• In France, in February 1848, the decision by King Louis Philippe to ban reformers from holding public meetings (euphemistically known as "banquets") led to massive street demonstrations in Paris; violence escalated into revolution, forcing Louis Philippe to abdicate and a new French republic (known as the Second Republic) to be established.
  • In Vienna, uprisings forced Prince Metternich to resign and the Hapsburg Emperor Ferdinand I to abolish many repressive laws. He also convened a constitutional assembly which voted to abolish serfdom. The Hapsburg monarchy was also faced with nationalist uprisings in the Czech and Hungarian areas of the Empire.
  • In Berlin, violence broke out between the army and demonstrators; Frederick William IV ordered the troops out of the city and agreed to form a parliament and to incorporate liberal leaders into his government.
  • In almost all of the capital cities of the German states, uprisings occurred, forcing rulers to pass liberal reforms. Flushed with success, liberal leaders formed the Frankfurt Assembly, whose members were popularly elected and charged with overseeing the formation of a new German nation.
  • Across the Italian peninsula, liberal reformers and nationalists forced Pope Pius IX to flee Rome and forced concessions from their Austrian rulers in Naples, Tuscany, and Piedmont-Sardinia. In Milan and Venice, rebellions drove the Austrians out and proclaimed republics.

In the second half of 1848, conservative governments regrouped and met the revolutionary movements with a ruthless wave of repression:

  • In Paris, the month of June saw an uprising by the working class and radicals who demanded relief from poverty and redistribution of wealth. Too radical to draw support from either the middle class or the peasantry, the rebellion was put down by the army. An election in December swept the conservative Louis-Napoleon Bonaparte (nephew of Napoleon) to power. Three years later, he staged his own coup d'état, putting an end to the Second Republic.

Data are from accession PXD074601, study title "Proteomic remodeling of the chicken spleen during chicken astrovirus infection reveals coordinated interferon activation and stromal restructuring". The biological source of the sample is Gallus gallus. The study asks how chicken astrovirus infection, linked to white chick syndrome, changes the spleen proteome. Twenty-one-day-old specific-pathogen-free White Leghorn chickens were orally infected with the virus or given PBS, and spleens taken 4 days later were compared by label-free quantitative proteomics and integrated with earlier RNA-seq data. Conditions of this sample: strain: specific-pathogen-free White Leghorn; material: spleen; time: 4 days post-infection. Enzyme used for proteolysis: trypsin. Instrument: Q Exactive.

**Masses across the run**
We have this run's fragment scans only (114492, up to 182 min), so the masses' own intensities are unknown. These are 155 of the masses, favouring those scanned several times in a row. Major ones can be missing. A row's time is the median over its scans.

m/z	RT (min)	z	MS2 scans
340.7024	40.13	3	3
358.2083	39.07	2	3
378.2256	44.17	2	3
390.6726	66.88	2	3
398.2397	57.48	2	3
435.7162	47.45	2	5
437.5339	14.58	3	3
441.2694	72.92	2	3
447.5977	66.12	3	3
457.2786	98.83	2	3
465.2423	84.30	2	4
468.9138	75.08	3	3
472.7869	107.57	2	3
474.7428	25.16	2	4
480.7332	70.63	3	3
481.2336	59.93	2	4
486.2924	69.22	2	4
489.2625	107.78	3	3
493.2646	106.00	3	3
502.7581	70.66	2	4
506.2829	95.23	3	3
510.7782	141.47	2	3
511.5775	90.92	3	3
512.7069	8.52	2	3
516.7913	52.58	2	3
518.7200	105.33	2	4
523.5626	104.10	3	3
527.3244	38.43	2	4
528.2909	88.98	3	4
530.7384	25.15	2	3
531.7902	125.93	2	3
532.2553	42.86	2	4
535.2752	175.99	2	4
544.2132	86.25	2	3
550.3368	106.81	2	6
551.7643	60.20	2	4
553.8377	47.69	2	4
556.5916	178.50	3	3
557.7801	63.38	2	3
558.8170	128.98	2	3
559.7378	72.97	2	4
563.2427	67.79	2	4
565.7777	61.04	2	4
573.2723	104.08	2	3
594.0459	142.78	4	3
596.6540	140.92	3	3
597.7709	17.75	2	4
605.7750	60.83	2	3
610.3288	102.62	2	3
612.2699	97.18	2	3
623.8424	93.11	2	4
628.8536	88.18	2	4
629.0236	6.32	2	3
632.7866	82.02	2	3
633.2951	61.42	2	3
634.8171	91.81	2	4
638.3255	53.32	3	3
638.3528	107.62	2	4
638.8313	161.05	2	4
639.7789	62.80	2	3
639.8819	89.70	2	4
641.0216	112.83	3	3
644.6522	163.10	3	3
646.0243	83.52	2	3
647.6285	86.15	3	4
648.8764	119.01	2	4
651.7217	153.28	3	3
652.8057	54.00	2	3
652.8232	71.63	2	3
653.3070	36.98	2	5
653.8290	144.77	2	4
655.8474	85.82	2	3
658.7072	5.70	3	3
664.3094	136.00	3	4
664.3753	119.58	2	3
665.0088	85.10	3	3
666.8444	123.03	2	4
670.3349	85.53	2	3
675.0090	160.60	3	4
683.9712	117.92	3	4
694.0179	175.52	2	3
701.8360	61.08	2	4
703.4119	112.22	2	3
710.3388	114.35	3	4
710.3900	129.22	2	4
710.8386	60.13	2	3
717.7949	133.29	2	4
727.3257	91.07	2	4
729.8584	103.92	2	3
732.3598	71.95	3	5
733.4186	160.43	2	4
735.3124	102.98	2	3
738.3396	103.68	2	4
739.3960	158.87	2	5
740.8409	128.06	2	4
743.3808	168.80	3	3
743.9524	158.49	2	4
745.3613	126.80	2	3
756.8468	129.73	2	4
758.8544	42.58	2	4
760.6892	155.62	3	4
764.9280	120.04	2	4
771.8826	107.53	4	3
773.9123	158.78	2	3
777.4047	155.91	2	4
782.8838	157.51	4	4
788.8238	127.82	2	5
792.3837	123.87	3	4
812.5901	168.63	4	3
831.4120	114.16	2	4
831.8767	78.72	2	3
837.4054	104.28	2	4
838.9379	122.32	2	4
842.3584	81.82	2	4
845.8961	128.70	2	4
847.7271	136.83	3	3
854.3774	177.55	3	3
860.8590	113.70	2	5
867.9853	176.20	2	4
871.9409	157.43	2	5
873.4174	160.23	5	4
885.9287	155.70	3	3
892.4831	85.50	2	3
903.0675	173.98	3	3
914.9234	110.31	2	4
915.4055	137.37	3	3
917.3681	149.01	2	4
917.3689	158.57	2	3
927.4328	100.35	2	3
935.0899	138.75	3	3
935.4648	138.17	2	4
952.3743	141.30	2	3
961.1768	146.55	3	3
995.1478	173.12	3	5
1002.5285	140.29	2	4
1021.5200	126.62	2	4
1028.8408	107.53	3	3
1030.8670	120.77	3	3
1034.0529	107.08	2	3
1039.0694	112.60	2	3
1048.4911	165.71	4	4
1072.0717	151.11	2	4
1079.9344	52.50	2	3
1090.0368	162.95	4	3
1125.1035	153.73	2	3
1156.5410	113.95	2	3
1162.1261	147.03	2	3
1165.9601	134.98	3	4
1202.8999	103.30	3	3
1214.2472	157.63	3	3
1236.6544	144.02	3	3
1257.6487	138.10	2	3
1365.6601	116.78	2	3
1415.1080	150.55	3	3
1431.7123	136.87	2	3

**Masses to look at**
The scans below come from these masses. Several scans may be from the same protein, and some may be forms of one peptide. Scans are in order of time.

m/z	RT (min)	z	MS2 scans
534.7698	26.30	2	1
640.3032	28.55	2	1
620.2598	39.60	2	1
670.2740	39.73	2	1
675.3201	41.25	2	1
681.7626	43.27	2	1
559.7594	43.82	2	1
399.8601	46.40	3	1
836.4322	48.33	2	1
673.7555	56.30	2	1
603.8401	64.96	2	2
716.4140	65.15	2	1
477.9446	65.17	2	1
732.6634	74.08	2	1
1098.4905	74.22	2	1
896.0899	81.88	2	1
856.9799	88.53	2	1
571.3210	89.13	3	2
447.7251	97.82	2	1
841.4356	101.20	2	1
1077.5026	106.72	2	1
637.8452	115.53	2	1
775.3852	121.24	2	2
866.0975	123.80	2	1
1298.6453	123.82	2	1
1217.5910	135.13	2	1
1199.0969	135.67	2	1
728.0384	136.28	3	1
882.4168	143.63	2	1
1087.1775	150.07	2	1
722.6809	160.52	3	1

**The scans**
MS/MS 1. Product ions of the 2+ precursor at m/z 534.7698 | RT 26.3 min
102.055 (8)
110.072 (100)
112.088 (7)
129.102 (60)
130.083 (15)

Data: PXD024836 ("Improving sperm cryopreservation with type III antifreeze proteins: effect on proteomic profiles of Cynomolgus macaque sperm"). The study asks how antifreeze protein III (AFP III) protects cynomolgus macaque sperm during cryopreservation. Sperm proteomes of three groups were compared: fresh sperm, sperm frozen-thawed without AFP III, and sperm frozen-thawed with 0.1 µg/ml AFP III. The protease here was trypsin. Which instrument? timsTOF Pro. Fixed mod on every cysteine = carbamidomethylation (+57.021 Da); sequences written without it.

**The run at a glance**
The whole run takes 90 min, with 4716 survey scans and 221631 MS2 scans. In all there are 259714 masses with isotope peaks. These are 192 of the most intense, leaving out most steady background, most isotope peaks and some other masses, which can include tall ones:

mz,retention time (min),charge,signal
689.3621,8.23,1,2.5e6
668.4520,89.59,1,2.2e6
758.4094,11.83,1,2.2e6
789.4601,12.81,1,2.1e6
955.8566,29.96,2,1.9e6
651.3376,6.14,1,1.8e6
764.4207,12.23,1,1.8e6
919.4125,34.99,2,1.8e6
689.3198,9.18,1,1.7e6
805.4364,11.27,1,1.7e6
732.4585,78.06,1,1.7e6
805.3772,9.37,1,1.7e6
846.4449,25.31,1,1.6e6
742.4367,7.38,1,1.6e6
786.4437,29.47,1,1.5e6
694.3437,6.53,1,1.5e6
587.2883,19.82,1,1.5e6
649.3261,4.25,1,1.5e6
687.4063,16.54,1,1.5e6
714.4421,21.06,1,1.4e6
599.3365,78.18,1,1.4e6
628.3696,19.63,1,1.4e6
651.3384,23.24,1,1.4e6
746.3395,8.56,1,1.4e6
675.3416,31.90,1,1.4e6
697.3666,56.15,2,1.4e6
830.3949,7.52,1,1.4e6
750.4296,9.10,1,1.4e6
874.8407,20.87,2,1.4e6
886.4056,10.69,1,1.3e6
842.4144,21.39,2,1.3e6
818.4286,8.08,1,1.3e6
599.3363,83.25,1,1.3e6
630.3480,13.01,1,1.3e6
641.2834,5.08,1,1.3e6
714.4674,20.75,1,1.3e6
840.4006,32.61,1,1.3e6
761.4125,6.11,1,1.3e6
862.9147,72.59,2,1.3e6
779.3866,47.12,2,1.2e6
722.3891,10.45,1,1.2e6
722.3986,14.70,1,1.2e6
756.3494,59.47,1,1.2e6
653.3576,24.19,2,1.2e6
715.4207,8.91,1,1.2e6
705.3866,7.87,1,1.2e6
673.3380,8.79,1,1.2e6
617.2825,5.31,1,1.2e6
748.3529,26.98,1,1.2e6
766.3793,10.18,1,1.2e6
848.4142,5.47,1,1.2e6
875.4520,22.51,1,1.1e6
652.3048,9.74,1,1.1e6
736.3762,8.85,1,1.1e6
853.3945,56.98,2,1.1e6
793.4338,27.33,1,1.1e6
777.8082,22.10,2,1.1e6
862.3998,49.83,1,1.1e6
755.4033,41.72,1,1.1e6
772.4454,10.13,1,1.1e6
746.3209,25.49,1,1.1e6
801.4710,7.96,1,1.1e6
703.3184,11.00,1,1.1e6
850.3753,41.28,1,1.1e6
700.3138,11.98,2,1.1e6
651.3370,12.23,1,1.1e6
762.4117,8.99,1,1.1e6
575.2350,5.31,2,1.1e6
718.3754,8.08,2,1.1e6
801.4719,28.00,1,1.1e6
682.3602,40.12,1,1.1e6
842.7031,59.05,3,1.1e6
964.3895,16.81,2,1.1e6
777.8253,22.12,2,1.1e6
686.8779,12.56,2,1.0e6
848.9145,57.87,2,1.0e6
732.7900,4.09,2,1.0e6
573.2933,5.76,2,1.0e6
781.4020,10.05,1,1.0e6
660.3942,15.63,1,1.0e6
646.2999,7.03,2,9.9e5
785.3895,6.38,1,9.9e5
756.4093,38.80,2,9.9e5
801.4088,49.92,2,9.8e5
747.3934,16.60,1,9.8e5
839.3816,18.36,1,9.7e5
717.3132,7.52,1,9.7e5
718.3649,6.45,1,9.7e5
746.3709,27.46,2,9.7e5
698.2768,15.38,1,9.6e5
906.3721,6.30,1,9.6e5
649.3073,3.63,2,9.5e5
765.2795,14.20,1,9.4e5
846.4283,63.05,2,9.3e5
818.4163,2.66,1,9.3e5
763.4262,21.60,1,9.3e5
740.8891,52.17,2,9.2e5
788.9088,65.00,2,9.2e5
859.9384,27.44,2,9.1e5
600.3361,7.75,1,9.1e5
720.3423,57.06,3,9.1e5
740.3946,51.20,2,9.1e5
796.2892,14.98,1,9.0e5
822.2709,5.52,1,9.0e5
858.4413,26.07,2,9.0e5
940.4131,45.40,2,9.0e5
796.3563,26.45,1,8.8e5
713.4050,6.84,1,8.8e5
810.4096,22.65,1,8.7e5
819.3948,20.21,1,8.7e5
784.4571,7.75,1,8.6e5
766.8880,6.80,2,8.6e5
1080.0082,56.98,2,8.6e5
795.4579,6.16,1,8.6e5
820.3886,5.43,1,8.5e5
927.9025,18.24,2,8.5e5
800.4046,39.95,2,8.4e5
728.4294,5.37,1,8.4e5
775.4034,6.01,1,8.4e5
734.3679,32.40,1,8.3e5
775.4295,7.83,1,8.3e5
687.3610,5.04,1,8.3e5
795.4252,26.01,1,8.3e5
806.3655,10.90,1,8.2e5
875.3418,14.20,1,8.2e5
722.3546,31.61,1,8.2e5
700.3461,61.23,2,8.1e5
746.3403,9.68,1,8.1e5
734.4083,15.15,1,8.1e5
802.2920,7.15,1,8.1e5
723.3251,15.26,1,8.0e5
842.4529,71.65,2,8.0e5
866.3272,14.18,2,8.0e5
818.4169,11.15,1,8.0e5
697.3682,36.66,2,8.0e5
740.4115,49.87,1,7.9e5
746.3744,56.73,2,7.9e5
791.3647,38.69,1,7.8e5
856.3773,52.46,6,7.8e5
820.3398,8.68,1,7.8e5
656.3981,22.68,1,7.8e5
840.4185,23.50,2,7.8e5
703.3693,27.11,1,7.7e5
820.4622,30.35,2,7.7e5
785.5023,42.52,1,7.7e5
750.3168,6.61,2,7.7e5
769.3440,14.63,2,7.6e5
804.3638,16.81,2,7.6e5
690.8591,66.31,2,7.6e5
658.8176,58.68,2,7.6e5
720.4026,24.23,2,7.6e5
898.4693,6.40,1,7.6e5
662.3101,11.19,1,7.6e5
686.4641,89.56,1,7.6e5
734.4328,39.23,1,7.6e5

• In the Hapsburg Empire, June also marked a turning point, as Austrian military forces bombarded Prague and put an end to Czech nationalist hopes. In October, the military turned their cannon on the city of Vienna itself, overcoming revolutionary resistance and arresting (and, in some cases, executing) liberal leaders. The following year, Austrian forces, aided by Russian troops, ended the Hungarians' bid for independence.
  • Heartened by the news from Vienna, Frederick William IV refused the crown offered him by the Frankfurt Assembly and used military troops to disperse the Assembly. In November, troops moved back into Berlin, where they faced little resistance. The reaction spread throughout Germany, as newly constituted parliaments and assemblies fell to the princes and their troops.
  • In Italy, in 1849, Austrian troops reoccupied Milan and crushed revolutionaries in the South. In June of 1849, Louis-Napoleon came to the aid of the pope, sending 10,000 French soldiers to retake Rome and secure Pope Pius's return to power.

Rapid Review

Between 1805 and 1815, Napoleon Bonaparte conquered or subdued all of continental Europe. Napoleon's model for the reshaping of Europe into his own personal empire was the Roman Empire. Accordingly, neoclassicism became the dominant architectural style in Europe. Napoleonic rule had the dual effect of spreading the egalitarian ideals of the French Revolution and kindling nationalist aspirations across the continent. Following Napoleon's final defeat in 1815, the traditional, aristocratic ruling houses of Europe reasserted their dominance. By 1848, the tension between the new liberal and nationalist aspirations of the people of Europe and the determined conservatism of the aristocratic masters led to a wave of violence. In the first half of 1848, liberal revolutionaries and nationalist rebels took physical control of major cities and established republics. During the second part of 1848, conservative forces regrouped and used the military to crush the rebellions and reestablish control.

The review questions for this study guide can be found at:

Napoleonic Europe and the Post-Napoleonic Era  Review Questions for AP European History